Personally-tailored cognitive behavior therapy: inquiring deeply and helping recovery as companion

Associate Professor Ibuki Mohri of the Faculty of Human Sciences specializes in clinical psychology. As a clinical psychologist and certified public psychologist, she uses a method of psychotherapy called “cognitive behavior therapy” to confront the various mental health issues of people in the modern age, including engaging in support for people’s return to work.

In clinical psychology, an individual’s mental health issues are addressed by understanding the background and considering methods for treatment and recovery. Among the various types of psychological research, clinical psychology is one with a focus on the mental health of individuals.

I am currently engaged in supporting people who are returning to work after taking a career break due to mental health issues. According to the Ministry of Health, Labour and Welfare’s 2021 “Survey on Industrial Safety and Health (Actual Condition Survey),” 53.3% of workers experience anxiety or stress related to work, and 8.8% of companies have had workers take a leave of absence of one month or more.

Enhancing support for people’s return to work has become a key issue that needs to be resolved. Recently, more companies are actively improving their support systems for people returning to work, and there is progress in the development of programs supporting return to work. Nevertheless, when it comes to mental health, there is no one size fits all solution. This is where my specialism, cognitive behavior therapy, comes in to play.

Identifying optimal approaches by engaging in practice and examination

Cognition – the way people think and perceive things – is central to cognitive behavior therapy. As cognition differs from one person to another, importance is placed on communication and inquiry, with the goal being to help ease an individual’s anxiety by understanding their way of thinking.

One characteristic of this field is that realizations gained through practice are connected with theoretical research, hence the name clinical psychology. As a specialist in psychology, my focus is on approaches that will give the individual the tools they need to address their problems.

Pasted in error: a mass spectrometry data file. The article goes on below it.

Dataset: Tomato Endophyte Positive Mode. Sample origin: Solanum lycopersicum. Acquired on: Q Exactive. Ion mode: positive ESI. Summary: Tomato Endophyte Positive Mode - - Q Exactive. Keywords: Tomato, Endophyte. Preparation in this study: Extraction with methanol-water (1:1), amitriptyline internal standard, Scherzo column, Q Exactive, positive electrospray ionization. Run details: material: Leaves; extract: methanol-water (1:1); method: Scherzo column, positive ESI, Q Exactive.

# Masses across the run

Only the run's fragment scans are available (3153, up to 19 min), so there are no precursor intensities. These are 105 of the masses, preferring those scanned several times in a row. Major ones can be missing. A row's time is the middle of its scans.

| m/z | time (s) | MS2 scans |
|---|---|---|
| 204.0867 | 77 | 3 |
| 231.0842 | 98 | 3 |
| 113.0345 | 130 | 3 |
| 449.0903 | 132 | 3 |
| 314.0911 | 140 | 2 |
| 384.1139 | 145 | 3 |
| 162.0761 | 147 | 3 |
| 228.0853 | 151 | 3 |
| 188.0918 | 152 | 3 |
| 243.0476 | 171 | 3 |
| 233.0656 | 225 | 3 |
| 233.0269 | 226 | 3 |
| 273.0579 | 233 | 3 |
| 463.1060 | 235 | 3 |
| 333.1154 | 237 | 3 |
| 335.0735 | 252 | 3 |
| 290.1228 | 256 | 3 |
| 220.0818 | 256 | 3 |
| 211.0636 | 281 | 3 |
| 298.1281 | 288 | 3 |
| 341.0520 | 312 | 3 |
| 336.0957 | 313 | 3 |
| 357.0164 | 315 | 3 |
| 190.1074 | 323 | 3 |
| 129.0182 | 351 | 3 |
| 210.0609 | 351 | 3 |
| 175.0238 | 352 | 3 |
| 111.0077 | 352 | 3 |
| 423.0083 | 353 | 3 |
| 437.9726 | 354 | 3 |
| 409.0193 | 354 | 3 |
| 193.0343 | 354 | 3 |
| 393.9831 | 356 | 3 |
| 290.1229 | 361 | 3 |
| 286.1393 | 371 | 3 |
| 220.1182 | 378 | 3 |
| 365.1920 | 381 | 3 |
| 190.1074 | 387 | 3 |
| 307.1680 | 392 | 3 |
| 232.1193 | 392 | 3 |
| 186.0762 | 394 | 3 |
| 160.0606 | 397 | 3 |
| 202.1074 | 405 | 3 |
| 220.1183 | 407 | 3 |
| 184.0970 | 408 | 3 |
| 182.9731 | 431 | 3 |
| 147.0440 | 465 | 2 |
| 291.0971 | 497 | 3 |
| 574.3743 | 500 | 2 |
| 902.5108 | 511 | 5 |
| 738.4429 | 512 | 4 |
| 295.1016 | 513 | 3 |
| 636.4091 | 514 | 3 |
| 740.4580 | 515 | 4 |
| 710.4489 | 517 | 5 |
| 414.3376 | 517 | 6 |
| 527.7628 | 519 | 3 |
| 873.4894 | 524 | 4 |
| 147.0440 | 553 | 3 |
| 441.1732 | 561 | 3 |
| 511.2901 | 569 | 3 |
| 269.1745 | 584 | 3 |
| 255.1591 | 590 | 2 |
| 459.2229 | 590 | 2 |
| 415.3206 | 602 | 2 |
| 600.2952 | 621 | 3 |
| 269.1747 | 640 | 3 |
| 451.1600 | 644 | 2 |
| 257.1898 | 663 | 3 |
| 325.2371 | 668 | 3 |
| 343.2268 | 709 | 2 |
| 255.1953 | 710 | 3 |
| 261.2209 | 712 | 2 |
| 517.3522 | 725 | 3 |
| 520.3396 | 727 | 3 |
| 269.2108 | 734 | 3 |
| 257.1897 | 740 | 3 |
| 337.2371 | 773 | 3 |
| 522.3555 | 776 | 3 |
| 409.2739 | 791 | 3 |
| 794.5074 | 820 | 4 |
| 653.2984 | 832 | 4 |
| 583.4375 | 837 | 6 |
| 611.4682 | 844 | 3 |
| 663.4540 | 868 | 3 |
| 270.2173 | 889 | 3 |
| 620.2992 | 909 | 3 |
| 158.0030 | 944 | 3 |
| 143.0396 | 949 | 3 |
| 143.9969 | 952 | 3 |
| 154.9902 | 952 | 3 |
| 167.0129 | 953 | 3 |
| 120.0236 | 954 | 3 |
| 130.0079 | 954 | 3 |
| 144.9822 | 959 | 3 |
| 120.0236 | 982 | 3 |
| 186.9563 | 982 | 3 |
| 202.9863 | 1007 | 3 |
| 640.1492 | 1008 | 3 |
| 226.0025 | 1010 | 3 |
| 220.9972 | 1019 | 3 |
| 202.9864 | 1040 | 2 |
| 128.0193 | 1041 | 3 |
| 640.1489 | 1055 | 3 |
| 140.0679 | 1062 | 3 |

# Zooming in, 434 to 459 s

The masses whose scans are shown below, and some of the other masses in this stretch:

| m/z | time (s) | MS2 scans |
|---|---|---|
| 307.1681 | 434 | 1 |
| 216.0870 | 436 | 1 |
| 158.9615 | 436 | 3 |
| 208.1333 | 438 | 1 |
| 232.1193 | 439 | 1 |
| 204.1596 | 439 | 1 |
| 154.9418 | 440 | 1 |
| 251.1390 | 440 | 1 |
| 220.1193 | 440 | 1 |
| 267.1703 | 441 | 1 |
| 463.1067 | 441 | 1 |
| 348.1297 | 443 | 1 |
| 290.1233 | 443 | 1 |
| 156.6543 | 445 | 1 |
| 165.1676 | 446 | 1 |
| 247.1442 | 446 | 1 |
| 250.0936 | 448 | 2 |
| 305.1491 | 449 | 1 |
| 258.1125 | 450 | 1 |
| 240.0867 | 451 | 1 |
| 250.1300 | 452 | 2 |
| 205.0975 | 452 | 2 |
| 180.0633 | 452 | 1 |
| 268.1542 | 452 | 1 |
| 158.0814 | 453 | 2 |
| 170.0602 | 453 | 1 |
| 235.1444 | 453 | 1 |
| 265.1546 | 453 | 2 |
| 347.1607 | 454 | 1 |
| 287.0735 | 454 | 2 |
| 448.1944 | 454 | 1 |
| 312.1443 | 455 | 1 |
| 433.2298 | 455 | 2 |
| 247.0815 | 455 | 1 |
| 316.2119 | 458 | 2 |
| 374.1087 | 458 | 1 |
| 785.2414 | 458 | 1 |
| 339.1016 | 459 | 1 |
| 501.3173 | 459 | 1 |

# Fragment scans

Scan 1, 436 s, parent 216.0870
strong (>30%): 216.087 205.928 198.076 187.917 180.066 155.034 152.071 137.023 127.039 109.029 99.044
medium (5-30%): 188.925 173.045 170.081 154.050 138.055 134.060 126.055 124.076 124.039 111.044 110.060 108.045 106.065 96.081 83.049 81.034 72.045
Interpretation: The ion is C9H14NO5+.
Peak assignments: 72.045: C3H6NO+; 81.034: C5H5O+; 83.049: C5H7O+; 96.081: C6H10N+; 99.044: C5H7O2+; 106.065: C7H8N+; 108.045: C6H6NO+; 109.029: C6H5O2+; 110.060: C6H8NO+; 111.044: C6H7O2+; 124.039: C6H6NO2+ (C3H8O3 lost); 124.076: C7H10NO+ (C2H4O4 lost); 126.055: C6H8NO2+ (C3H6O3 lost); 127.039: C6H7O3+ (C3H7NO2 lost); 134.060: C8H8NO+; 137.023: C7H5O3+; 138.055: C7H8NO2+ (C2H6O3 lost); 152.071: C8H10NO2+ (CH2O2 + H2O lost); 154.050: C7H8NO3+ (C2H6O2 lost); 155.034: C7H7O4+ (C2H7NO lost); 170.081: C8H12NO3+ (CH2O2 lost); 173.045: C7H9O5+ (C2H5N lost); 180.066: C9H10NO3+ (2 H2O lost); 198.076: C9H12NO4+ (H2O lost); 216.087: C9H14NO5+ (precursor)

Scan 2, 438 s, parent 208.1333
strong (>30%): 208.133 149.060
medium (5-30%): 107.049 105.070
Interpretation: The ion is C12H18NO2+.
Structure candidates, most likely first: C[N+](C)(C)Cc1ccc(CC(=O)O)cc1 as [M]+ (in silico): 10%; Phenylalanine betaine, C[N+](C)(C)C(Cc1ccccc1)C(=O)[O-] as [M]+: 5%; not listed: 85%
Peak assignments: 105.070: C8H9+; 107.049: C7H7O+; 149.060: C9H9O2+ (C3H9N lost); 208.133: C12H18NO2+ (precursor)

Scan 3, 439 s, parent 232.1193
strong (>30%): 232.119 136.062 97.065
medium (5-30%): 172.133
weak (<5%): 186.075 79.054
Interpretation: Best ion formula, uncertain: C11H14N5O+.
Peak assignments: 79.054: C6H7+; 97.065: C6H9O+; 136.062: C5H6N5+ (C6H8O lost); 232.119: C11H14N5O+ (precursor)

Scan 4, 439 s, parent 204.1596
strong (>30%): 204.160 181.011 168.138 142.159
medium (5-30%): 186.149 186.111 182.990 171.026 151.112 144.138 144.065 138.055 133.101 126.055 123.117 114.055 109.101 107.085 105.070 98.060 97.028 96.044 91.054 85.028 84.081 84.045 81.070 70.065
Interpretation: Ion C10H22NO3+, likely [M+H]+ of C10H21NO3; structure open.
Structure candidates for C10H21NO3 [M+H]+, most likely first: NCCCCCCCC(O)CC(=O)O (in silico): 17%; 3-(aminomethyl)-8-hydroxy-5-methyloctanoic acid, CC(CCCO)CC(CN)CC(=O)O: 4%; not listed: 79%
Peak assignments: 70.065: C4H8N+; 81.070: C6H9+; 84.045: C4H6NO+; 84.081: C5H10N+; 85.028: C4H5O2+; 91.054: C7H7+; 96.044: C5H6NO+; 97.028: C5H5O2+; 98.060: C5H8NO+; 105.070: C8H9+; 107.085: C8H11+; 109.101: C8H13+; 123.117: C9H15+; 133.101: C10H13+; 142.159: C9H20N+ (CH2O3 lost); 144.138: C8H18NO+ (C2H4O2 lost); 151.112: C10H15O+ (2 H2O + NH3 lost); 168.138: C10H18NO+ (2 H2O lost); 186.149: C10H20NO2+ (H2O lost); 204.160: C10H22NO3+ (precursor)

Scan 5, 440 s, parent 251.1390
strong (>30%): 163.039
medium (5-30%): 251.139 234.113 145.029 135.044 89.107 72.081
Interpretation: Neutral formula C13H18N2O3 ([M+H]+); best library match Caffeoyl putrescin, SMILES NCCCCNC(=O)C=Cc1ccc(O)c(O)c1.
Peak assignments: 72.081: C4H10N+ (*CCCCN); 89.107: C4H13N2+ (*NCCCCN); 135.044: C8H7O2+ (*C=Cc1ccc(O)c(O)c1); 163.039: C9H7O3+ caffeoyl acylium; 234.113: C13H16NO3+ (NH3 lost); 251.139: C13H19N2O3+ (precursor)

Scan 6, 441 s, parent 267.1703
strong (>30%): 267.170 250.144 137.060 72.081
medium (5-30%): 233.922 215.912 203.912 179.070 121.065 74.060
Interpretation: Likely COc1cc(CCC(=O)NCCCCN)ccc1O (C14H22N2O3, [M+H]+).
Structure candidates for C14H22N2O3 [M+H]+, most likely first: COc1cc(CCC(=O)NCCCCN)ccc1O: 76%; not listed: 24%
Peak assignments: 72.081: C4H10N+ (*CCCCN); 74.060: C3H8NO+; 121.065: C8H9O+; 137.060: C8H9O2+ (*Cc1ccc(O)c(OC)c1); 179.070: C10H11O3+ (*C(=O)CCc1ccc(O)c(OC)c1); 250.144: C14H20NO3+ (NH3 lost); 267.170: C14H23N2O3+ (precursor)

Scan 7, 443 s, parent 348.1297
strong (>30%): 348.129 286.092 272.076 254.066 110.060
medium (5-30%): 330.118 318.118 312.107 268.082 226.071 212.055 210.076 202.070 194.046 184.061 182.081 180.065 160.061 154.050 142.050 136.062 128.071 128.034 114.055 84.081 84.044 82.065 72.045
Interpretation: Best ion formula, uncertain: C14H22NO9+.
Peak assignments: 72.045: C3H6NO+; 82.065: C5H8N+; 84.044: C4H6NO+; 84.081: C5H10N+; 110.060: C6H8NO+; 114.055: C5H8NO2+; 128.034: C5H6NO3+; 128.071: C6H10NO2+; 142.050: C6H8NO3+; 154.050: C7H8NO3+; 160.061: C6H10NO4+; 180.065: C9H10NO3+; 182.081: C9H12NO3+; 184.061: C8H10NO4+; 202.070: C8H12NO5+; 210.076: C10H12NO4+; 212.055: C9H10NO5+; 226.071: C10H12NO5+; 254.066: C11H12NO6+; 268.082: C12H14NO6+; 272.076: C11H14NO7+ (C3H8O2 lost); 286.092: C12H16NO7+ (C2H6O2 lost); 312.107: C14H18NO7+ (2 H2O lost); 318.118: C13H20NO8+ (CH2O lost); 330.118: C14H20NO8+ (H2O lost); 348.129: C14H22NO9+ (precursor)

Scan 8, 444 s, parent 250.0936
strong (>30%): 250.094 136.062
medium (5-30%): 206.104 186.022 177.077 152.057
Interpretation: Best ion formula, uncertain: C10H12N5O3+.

When it comes to return to work support, the main goal is not to get the person back into the workplace, but to help them find a way to stay in the workplace once they return. My role is to be a companion who supports the individual through the whole process as they achieve a fresh start and get back on track.

I am continuously examining how I can be of service as a specialist in psychology, including acquiring insights in clinical settings, and focusing on questions to plan research. Although cognitive behavior therapy is a relatively new area of study, it is profoundly interesting since it involves searching for optimal methods by becoming close with individuals and considering their surrounding environment.

Surveys on stress experienced by healthcare workers during COVID-19 pandemic

In addition to supporting people’s return to work, I have also been studying surveys on stress in healthcare workers due to the COVID-19 pandemic. Surveys targeting nurses showed that the satisfaction from doing a valued job was not enough to cancel out the stress from dealing with pandemic-influenced work. Although this research is still in progress, I intend to deepen my understanding of this topic in the hope of helping prepare for future crises.

Mental health is influenced by social circumstances and a multitude of external factors. As values diversify and the speed of change intensifies, people living in the modern age are exposed to different types of stress. As a specialist in clinical psychology, it is my job to provide support to help people recover, but it is also necessary to engage in extensive examination and research based on practice to improve prevention and self-care, and reduce mental health issues.

At the same time, there is a tendency for clinical psychology to focus on the people who have mental health issues. As someone involved in the education of psychology, I believe it is my responsibility to take opportunities to promote a basic understanding of mental health, spread knowledge regarding prevention, and cultivate social acceptance so that people with mental health concerns are warmly welcomed.

The book I recommend

“SF Magajin”(Science Fiction Magazine)
from Hayakawa Publishing

I first purchased this magazine when I was a junior high school student. It had many works that were difficult for me to understand at the time, so it felt as if I was overreaching myself a little bit. Nevertheless, I recall feeling excited about the fact that the magazine was expanding my world beyond my imagination.

Ibuki Mohri

  • Associate Professor
    Department of Psychology
    Faculty of Human Sciences

Graduated from Department of Animal Husbandry, Faculty of Agriculture, Kyoto University, and received her Ph.D. in Philosophy for the Graduate School of Arts and Sciences, University of Tokyo. Has held several positions including Associate Professor, Department of Psychology, Faculty of Liberal Arts, Teikyo University, before taking up current position in 2015.

Department of Psychology

Interviewed: September 2022

Sophia University

For Others, With Others